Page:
In my opinion both parties have it wrong and neither has been in touch with the American people for a long time. Unfortunately these are the only options we have right now. What this country really needs is a TRUE INDEPENDENT to lead us out of this mess that BOTH parties have put us in. One of our greatest Patriots was an INDEPENDENT, his name was George Washington. If you know anything about our countries history you would know that thing could have turned out a lot different if it wasn't for him and his INDEPENDENT thinking.

At this time in history that's exactly what we need, but what we get is the same old same old and the only person to blame is yourself. If you continue to be divided over STUPID issues you will destroy this country. Our forefather would be ashamed.

Posted by: True Patriot | June 30, 2008 5:01 PM

If the American people accept Obama's definition of patriotism we will face America's problems today as we have in the past. For with Obama's definition of patriotism we will have the courage to do the right thing in Iraq, the economy, health care and energy. Improvement can only come from a recognition of our imperfections and a determination to start anew to solve problems.

We have lived through a period where our president misunderstood this country to be an autocracy and the antidote is a period of cooperativeness in the White House.

Obama's life has been a pursuit of excellence which he has pursued as community organizer, a constitutional lawyer, a politician and an author. He did them in such a fashion that would have made his parents and grandparents proud.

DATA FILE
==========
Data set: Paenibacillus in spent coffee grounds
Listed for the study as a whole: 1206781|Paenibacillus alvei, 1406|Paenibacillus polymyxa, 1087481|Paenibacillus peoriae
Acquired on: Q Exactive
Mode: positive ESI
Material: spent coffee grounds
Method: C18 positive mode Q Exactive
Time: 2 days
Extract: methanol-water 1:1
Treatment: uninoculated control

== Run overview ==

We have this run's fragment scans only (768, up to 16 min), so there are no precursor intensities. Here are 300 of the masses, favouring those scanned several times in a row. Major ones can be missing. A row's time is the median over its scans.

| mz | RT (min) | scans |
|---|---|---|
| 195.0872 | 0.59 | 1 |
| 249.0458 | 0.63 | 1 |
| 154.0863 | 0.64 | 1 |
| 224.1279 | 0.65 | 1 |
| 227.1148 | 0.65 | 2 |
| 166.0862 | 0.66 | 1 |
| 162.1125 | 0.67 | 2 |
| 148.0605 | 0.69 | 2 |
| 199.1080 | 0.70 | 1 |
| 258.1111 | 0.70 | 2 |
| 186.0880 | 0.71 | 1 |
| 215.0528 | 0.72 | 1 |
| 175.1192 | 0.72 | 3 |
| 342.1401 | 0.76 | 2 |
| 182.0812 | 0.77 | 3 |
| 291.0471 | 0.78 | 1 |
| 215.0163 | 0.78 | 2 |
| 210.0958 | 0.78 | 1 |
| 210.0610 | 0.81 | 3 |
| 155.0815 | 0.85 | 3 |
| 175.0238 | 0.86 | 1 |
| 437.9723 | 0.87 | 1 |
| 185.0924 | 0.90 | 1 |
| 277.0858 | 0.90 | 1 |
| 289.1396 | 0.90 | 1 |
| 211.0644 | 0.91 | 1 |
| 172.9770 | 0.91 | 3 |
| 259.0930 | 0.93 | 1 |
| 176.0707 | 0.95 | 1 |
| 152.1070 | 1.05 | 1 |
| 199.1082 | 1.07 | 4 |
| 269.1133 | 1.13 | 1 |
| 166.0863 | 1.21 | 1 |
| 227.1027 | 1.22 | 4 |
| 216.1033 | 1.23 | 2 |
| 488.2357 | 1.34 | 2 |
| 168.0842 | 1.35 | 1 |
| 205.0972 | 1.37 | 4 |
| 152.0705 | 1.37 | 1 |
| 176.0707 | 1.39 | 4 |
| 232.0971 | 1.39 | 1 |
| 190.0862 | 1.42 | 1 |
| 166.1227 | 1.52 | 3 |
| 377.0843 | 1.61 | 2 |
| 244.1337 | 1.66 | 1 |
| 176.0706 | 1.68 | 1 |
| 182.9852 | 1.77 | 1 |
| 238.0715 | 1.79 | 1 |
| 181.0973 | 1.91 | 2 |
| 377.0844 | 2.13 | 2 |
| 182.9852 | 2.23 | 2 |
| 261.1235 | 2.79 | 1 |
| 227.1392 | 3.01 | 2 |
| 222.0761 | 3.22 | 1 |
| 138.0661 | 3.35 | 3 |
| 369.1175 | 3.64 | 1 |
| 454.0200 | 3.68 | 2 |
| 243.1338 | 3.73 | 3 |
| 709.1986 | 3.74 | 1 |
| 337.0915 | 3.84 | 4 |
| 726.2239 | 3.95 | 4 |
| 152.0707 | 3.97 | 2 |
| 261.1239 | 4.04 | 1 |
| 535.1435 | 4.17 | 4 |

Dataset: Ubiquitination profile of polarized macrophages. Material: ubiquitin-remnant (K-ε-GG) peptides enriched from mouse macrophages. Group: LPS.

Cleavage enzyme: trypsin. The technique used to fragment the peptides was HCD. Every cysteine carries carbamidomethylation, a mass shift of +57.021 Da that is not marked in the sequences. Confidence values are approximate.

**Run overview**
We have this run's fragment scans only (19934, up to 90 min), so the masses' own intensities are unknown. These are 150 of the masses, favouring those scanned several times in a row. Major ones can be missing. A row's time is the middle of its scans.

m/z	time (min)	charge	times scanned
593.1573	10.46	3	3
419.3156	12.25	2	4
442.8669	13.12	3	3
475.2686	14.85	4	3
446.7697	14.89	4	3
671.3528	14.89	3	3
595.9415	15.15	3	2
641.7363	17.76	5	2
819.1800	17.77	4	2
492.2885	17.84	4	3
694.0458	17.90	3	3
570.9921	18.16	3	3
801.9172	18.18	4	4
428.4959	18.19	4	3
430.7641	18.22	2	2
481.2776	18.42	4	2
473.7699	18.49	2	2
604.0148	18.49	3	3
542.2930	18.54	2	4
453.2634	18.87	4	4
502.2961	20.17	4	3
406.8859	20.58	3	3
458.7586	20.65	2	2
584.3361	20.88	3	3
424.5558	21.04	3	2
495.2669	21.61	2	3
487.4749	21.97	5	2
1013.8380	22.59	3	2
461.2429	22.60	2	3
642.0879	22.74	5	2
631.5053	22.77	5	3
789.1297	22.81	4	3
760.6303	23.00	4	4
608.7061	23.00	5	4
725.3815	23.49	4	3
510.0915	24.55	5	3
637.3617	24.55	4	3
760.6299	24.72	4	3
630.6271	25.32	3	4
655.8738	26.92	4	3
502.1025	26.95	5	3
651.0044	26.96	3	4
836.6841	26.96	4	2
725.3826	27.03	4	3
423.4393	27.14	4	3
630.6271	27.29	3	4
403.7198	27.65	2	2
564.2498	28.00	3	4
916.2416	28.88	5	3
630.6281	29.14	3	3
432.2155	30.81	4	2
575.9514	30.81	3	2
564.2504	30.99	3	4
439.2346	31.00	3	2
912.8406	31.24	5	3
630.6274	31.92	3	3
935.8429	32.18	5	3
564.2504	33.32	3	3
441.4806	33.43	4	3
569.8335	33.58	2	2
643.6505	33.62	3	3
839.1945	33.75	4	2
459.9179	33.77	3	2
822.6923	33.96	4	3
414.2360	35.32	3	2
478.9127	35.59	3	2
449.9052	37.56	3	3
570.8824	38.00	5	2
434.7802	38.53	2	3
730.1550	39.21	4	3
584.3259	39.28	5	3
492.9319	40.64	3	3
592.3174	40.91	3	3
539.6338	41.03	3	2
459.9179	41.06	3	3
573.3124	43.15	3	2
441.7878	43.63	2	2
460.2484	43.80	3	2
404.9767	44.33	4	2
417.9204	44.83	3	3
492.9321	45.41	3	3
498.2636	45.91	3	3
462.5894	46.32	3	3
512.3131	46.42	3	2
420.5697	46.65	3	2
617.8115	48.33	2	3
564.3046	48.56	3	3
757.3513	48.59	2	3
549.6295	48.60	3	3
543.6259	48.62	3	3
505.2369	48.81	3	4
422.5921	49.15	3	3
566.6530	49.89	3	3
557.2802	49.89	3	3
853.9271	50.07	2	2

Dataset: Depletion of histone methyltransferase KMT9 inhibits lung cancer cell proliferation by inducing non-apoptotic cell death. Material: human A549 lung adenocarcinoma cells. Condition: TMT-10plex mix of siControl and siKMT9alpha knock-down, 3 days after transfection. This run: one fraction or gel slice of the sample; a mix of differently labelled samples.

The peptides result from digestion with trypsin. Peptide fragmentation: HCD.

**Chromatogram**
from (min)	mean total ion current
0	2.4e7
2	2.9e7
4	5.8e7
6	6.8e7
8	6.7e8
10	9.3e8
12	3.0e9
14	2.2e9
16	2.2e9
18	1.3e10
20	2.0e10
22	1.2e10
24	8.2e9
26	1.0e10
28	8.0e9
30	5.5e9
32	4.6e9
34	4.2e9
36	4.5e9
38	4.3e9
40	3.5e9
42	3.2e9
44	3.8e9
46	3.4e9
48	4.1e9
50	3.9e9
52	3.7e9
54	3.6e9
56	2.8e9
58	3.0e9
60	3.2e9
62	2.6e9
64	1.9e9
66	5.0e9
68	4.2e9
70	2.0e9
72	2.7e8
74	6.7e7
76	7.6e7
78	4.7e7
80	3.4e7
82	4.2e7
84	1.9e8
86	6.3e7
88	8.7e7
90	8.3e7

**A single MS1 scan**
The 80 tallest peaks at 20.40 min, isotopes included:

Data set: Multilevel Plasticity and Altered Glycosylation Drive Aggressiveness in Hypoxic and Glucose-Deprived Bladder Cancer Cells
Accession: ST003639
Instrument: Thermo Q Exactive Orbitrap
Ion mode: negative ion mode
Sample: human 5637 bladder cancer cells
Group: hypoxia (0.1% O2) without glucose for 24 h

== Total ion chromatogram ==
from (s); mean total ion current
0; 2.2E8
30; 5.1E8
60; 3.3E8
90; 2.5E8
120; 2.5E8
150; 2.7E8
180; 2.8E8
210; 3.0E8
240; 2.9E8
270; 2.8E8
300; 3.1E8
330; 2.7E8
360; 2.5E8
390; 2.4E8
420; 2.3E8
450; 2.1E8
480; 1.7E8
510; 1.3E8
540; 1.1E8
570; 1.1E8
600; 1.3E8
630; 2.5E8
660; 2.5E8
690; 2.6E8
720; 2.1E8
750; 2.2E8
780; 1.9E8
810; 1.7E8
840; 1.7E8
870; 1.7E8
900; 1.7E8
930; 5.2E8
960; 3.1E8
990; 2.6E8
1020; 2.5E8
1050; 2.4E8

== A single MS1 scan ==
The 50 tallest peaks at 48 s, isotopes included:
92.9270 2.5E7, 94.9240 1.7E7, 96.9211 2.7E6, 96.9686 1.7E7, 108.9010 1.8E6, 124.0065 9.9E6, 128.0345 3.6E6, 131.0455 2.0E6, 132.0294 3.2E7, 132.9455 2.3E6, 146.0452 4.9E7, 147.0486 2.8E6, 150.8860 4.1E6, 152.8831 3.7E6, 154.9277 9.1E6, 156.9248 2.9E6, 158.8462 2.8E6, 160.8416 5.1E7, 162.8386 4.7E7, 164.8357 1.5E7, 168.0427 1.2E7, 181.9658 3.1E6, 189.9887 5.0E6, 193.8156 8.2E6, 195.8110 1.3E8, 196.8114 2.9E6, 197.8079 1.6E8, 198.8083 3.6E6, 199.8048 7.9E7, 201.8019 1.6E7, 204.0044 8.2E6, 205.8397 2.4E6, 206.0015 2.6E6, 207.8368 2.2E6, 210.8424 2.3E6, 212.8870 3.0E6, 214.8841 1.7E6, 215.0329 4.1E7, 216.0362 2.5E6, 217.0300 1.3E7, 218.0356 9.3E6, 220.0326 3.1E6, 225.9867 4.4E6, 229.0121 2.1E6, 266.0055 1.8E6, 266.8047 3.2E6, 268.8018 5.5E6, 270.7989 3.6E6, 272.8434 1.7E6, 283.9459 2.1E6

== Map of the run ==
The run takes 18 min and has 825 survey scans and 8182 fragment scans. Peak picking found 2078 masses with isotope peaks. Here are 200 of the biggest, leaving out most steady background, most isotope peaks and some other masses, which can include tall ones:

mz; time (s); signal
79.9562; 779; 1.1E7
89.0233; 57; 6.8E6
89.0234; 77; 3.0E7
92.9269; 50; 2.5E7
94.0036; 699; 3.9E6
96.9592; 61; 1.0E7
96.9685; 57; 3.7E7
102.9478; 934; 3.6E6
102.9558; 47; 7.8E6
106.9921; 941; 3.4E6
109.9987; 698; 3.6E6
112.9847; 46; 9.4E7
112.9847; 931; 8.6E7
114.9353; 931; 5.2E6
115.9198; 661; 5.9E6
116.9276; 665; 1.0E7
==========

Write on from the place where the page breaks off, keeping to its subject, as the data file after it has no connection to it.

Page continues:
John McCain's pursuit was that of social status which he achieved by marriage to his last wife. I doubt that John McCain's concept of patriotism will coincide with the vast majority of the middle class the way Barack Obama's does.

The power of Mr Obama is that he meets the Republican lie machine which prompted this speech, not with silence as his predecessors did, but with eloquence. He has the ability to uplift people to higher ideals. It must be frustrating to be a McCain supporter and know that your candidate is hardly this gifted.

He may not turn out to be a Lincoln, an FDR or a Washington but at least there is that potential to lead the way they did.

Posted by: Gator-ron | June 30, 2008 4:46 PM

'OBAMA-the-PATRIOT' - wow - did this occur on the day they 'taught' PATRIOTISM 101 at HARVARD LAW the same date they 'taught' the 2ND AMENDMENT and 'the right to bear arms' when you were conspicuously absent Mr. MARXIST??? Ha!!! DEMBHOLE DIMWITS are always such fun and this one has 'BIG-EARS' to boot!!!

Posted by: Zyskandar A Jaimot | June 30, 2008 4:11 PM

Hah, anyone attacking Obama for a speech such as this one is showing their true colors, and those colors are not RW&B!

And, by the way, someone, anyone, show me a speech where McCain "the maverick" talks nicely about his opponent. No... by his recent mode of personal denigration of his opponent, McCain might as well be named McRove...

Posted by: JTS | June 30, 2008 4:00 PM

"With Oil at 143 dollars a barrel and a war that's sapping 3 billion dollars a week from our economy I believe the most unpatriotic people in this country are Bush, who created these problems,(HOW ABOUT THE DIMOCRATS IN CONGRESS WHO PREVENT US FROM DRILLING FOR OUR OWN OIL AND THEREBY PREVENT US FROM HAVING ENERGY INDEPENDENCE - THEY WANT US TO CONTINUE BEING DEPENDENT ON THE MIDDLE EAST FOR OUR OIL SUPPLIES)...McCain who will extend these problem if elected (ACTUALLY MCCAIN WANTS TO END THE NO-DRILL POLICIES THAT HAVE GOTTEN US WHERE WE ARE TODAY, IF ONLY THE DIMOCRATS IN CONGRESS WILL ALLOW IT)and the Republicans who support both these guys. It doesn't matter how you cut it, the Republicans have destroyed this country (AND THE DEMOCRATS SHARE NO BLAME WHATSOEVER?...ok."

Posted by: NObama | June 30, 2008 3:48 PM

The best definition of Racism I've ever heard is this

"A misjudgement one knowingly defends. If you misjudge the speed of an oncoming car, one quickly adjusts their perception. Bigotry stubbornly defends the misjudgement."